New digital technologies now offer a way to expand the scale of remanufacturing by allowing remanufacturers to know much more about the way products are used, their location and the actual functioning of the product in terms of wear and tear. This information will enable them to maintain and upgrade products more easily.

Extending beyond the product itself, design decisions relating to the business model play a crucial role. The essential idea here is to shift from simply selling a product to providing a service. Customers access what they need, rather than owning things outright. The service provider or manufacturer will take care of maintenance and repairs because it’s in their interest to keep that item in circulation.

An example of this circular business model in the industrial sphere is chemical leasing, which has been pioneered by UNIDO since 2005. Chemical leasing is a product-as-service business model that shifts the focus from increasing the sales volume of chemicals towards a value-added approach. A producer sells the functions performed by the chemical, and functional units are the main basis for payment. The conventional approach is turned upside-down: economic success no longer depends on the volume of chemicals sold, but on the service that is linked with the chemicals.

UNIDO places great importance on applying innovative concepts to the real world. We are working to introduce circular practices into production processes. We are guided by the conviction that systems can be regenerative and underpinned by design principles that view final disposal as the very last option.

We are aware though that the circular economy is not just about a few manufacturers changing some of their products. It requires all the interconnecting companies that form our infrastructure and economy to come together to rethink the way they collectively operate.

While the circular economy is gaining ever greater traction in the industrialized countries, for UNIDO the message is that it offers a promising alternative strategy for industrial development and job creation in developing countries. It provides new opportunities for economic diversification, value creation and skills development.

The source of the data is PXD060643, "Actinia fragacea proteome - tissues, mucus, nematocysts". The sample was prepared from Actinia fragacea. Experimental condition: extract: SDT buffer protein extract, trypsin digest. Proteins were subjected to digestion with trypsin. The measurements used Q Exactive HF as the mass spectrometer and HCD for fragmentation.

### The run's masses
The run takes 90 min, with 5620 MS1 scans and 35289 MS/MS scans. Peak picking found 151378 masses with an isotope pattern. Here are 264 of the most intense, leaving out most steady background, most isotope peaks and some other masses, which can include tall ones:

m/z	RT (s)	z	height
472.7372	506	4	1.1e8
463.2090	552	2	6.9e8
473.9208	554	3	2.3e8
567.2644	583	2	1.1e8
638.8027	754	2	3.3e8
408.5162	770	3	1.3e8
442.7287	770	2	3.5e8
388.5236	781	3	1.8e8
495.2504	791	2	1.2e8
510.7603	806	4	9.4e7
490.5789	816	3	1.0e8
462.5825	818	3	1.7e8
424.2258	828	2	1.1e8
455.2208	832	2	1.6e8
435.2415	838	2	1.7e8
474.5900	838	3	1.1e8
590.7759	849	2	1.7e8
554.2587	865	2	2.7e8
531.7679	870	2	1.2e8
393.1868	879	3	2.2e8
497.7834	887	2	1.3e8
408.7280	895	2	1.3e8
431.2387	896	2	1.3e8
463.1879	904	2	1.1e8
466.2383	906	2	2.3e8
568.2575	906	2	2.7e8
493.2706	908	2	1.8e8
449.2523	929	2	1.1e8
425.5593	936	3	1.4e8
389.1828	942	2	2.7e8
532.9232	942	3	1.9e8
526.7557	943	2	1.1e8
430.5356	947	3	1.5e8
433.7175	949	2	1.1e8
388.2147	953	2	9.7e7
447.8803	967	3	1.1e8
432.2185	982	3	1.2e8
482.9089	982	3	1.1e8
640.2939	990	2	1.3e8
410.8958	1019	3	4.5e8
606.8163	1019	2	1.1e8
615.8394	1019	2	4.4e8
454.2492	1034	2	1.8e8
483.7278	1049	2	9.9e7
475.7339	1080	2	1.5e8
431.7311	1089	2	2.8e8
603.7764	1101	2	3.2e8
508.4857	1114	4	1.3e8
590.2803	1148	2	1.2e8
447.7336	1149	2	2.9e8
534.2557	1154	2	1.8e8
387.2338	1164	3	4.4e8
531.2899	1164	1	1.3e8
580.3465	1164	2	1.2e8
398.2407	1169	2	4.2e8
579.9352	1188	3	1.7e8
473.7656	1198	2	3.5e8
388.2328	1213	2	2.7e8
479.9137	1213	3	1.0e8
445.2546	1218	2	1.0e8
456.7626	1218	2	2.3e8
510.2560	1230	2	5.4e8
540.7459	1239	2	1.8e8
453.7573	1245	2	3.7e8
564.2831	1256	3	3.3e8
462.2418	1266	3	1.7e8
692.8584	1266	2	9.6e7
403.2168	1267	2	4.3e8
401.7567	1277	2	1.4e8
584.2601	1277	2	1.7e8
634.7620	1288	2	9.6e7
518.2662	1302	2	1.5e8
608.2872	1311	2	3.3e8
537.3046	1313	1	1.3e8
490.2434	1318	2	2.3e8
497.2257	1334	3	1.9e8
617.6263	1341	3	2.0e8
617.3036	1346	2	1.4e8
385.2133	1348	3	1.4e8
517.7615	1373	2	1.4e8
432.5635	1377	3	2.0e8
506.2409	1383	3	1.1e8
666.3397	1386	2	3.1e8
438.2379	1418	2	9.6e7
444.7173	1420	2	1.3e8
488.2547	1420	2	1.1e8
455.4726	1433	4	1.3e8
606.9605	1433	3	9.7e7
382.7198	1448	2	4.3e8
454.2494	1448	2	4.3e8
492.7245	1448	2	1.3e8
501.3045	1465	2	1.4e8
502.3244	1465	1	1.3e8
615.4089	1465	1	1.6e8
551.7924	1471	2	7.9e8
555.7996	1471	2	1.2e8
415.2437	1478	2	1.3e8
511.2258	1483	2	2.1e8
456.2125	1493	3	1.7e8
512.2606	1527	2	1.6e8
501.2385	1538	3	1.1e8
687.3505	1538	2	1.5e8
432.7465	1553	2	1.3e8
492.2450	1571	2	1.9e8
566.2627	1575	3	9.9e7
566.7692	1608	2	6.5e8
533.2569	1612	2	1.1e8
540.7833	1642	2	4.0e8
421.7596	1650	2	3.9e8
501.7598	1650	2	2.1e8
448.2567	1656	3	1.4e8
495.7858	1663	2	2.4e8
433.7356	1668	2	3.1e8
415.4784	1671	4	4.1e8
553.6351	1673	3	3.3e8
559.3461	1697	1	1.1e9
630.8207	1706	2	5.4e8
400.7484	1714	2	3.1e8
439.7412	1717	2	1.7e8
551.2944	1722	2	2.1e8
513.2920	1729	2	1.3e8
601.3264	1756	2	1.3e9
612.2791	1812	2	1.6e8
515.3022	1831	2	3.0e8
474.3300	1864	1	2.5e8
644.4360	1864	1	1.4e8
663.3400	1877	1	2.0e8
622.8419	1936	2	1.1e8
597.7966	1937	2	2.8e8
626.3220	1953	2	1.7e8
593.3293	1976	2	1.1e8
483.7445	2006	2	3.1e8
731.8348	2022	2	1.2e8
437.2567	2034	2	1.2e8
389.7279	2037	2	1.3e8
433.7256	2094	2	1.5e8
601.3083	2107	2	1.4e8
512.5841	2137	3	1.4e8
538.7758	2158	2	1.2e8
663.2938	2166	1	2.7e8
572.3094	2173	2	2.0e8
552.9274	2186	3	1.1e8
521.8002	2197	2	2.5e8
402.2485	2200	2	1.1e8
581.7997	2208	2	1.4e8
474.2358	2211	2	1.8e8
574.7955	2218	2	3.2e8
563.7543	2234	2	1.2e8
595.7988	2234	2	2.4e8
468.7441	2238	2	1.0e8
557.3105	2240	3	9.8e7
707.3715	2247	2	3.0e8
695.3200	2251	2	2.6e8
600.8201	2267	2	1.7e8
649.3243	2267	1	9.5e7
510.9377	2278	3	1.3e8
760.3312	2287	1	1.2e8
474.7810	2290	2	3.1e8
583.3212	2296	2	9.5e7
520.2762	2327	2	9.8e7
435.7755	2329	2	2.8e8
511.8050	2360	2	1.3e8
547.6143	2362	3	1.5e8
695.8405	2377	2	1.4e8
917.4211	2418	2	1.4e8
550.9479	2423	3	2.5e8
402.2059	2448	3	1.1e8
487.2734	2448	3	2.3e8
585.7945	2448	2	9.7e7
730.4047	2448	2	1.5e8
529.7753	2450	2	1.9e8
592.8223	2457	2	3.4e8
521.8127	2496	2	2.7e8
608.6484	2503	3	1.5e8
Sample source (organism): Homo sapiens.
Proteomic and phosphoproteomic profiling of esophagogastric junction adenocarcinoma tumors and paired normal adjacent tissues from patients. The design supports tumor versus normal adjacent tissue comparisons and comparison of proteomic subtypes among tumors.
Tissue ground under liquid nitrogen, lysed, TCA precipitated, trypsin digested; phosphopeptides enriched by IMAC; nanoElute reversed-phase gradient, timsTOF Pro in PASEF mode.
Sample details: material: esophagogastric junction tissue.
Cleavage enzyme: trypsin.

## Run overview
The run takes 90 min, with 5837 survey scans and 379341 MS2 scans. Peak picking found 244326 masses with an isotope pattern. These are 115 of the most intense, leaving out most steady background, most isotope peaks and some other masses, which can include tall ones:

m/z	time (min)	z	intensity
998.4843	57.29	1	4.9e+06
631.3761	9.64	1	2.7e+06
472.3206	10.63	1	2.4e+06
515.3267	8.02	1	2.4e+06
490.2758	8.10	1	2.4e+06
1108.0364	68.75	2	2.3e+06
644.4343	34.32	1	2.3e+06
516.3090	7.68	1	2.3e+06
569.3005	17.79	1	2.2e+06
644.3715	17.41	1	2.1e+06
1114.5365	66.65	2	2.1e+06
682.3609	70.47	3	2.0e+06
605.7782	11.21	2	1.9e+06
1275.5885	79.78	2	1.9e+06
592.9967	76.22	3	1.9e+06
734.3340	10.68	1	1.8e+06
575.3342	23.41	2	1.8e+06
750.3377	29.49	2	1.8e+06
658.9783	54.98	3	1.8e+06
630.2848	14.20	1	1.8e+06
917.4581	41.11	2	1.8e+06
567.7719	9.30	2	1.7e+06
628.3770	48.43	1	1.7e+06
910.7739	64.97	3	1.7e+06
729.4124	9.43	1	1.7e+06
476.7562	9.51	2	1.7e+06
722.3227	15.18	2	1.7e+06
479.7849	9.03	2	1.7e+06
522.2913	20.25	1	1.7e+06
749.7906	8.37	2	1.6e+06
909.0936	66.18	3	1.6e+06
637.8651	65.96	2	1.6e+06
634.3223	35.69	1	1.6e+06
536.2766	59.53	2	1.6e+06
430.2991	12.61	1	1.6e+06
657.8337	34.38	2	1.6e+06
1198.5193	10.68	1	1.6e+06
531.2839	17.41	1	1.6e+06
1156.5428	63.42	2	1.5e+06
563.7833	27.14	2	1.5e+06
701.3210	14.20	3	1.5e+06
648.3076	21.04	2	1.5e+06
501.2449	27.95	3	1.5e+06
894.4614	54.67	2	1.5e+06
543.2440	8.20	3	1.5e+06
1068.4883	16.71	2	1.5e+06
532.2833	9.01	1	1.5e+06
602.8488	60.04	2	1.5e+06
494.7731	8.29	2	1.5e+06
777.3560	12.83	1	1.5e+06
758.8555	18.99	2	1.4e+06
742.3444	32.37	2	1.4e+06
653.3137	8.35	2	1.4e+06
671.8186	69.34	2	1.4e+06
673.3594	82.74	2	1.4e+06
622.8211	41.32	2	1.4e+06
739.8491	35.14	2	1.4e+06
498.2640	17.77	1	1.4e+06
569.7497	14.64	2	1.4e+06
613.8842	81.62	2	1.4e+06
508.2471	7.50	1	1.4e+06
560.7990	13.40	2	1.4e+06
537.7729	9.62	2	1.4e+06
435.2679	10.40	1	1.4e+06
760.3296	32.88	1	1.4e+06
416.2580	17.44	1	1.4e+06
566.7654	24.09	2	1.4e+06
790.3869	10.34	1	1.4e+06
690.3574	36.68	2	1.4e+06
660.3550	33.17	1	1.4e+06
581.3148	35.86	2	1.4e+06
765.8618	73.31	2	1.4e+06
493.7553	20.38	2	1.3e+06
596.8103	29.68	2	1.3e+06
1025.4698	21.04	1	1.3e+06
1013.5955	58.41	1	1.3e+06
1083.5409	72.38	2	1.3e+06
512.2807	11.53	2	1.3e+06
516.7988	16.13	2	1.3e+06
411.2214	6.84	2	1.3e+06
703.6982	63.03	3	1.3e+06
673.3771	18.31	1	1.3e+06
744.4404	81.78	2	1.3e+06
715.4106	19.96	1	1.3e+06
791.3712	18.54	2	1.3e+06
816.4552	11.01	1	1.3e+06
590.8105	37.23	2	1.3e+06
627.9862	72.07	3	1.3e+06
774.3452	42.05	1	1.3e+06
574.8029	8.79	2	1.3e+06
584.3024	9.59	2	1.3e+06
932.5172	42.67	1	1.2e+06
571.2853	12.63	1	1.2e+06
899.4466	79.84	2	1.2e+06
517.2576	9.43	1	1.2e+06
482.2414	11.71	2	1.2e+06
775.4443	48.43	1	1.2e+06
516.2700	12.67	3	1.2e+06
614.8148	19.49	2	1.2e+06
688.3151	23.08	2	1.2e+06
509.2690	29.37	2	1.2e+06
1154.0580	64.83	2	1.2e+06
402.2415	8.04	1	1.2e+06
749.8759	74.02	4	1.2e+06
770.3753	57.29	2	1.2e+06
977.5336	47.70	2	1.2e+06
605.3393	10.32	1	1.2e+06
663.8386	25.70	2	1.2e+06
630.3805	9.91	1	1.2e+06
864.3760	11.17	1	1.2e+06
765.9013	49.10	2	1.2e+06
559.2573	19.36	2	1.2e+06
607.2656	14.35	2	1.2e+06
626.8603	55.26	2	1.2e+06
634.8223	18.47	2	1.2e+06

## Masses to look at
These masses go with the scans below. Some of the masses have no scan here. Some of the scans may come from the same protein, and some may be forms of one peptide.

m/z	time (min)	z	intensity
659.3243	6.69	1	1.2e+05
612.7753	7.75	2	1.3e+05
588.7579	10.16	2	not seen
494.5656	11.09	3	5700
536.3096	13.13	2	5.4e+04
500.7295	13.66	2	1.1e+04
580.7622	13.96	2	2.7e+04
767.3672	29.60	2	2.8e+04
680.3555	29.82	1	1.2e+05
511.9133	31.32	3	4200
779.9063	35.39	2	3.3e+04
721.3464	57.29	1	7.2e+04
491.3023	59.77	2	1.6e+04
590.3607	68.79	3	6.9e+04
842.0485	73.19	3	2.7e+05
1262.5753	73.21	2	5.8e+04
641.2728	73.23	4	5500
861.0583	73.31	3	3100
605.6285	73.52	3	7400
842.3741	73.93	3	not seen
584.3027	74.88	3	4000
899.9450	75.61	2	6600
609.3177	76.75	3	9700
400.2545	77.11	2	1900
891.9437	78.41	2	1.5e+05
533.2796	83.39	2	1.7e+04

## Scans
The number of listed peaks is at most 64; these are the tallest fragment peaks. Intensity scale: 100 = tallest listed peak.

Developing countries are in a good position to take advantage of these new economic opportunities. The strong tendency to value products and their components leads to a wider application of circular economy principles. Having products repaired and reusing them are more socially acceptable. With sufficient priority accorded to related investments, developing countries could ‘leapfrog’ in digital and materials innovation, and embed circular economy principles at the heart of their economies.

Success now in embedding circular principles in industrial development strategies can address the needs of growing, urban populations. It will also mitigate against a continued rise in primary resource use, and associated greenhouse gas emissions and environmental pollution.

We need to widen the global circular economy conversation to greatly increase the involvement of developing countries. We need to invest political and financial capital in promoting the development of inclusive circular economy approaches globally.

Developed country governments have an important role to play in piloting approaches and facilitating a dialogue on how the international dynamics of circular economy policies can be managed better. Support from international agencies, in particular UNIDO, will be critical to help small and medium-sized enterprises in developing countries and to demonstrate the viability of cross-border circular value chains at scale.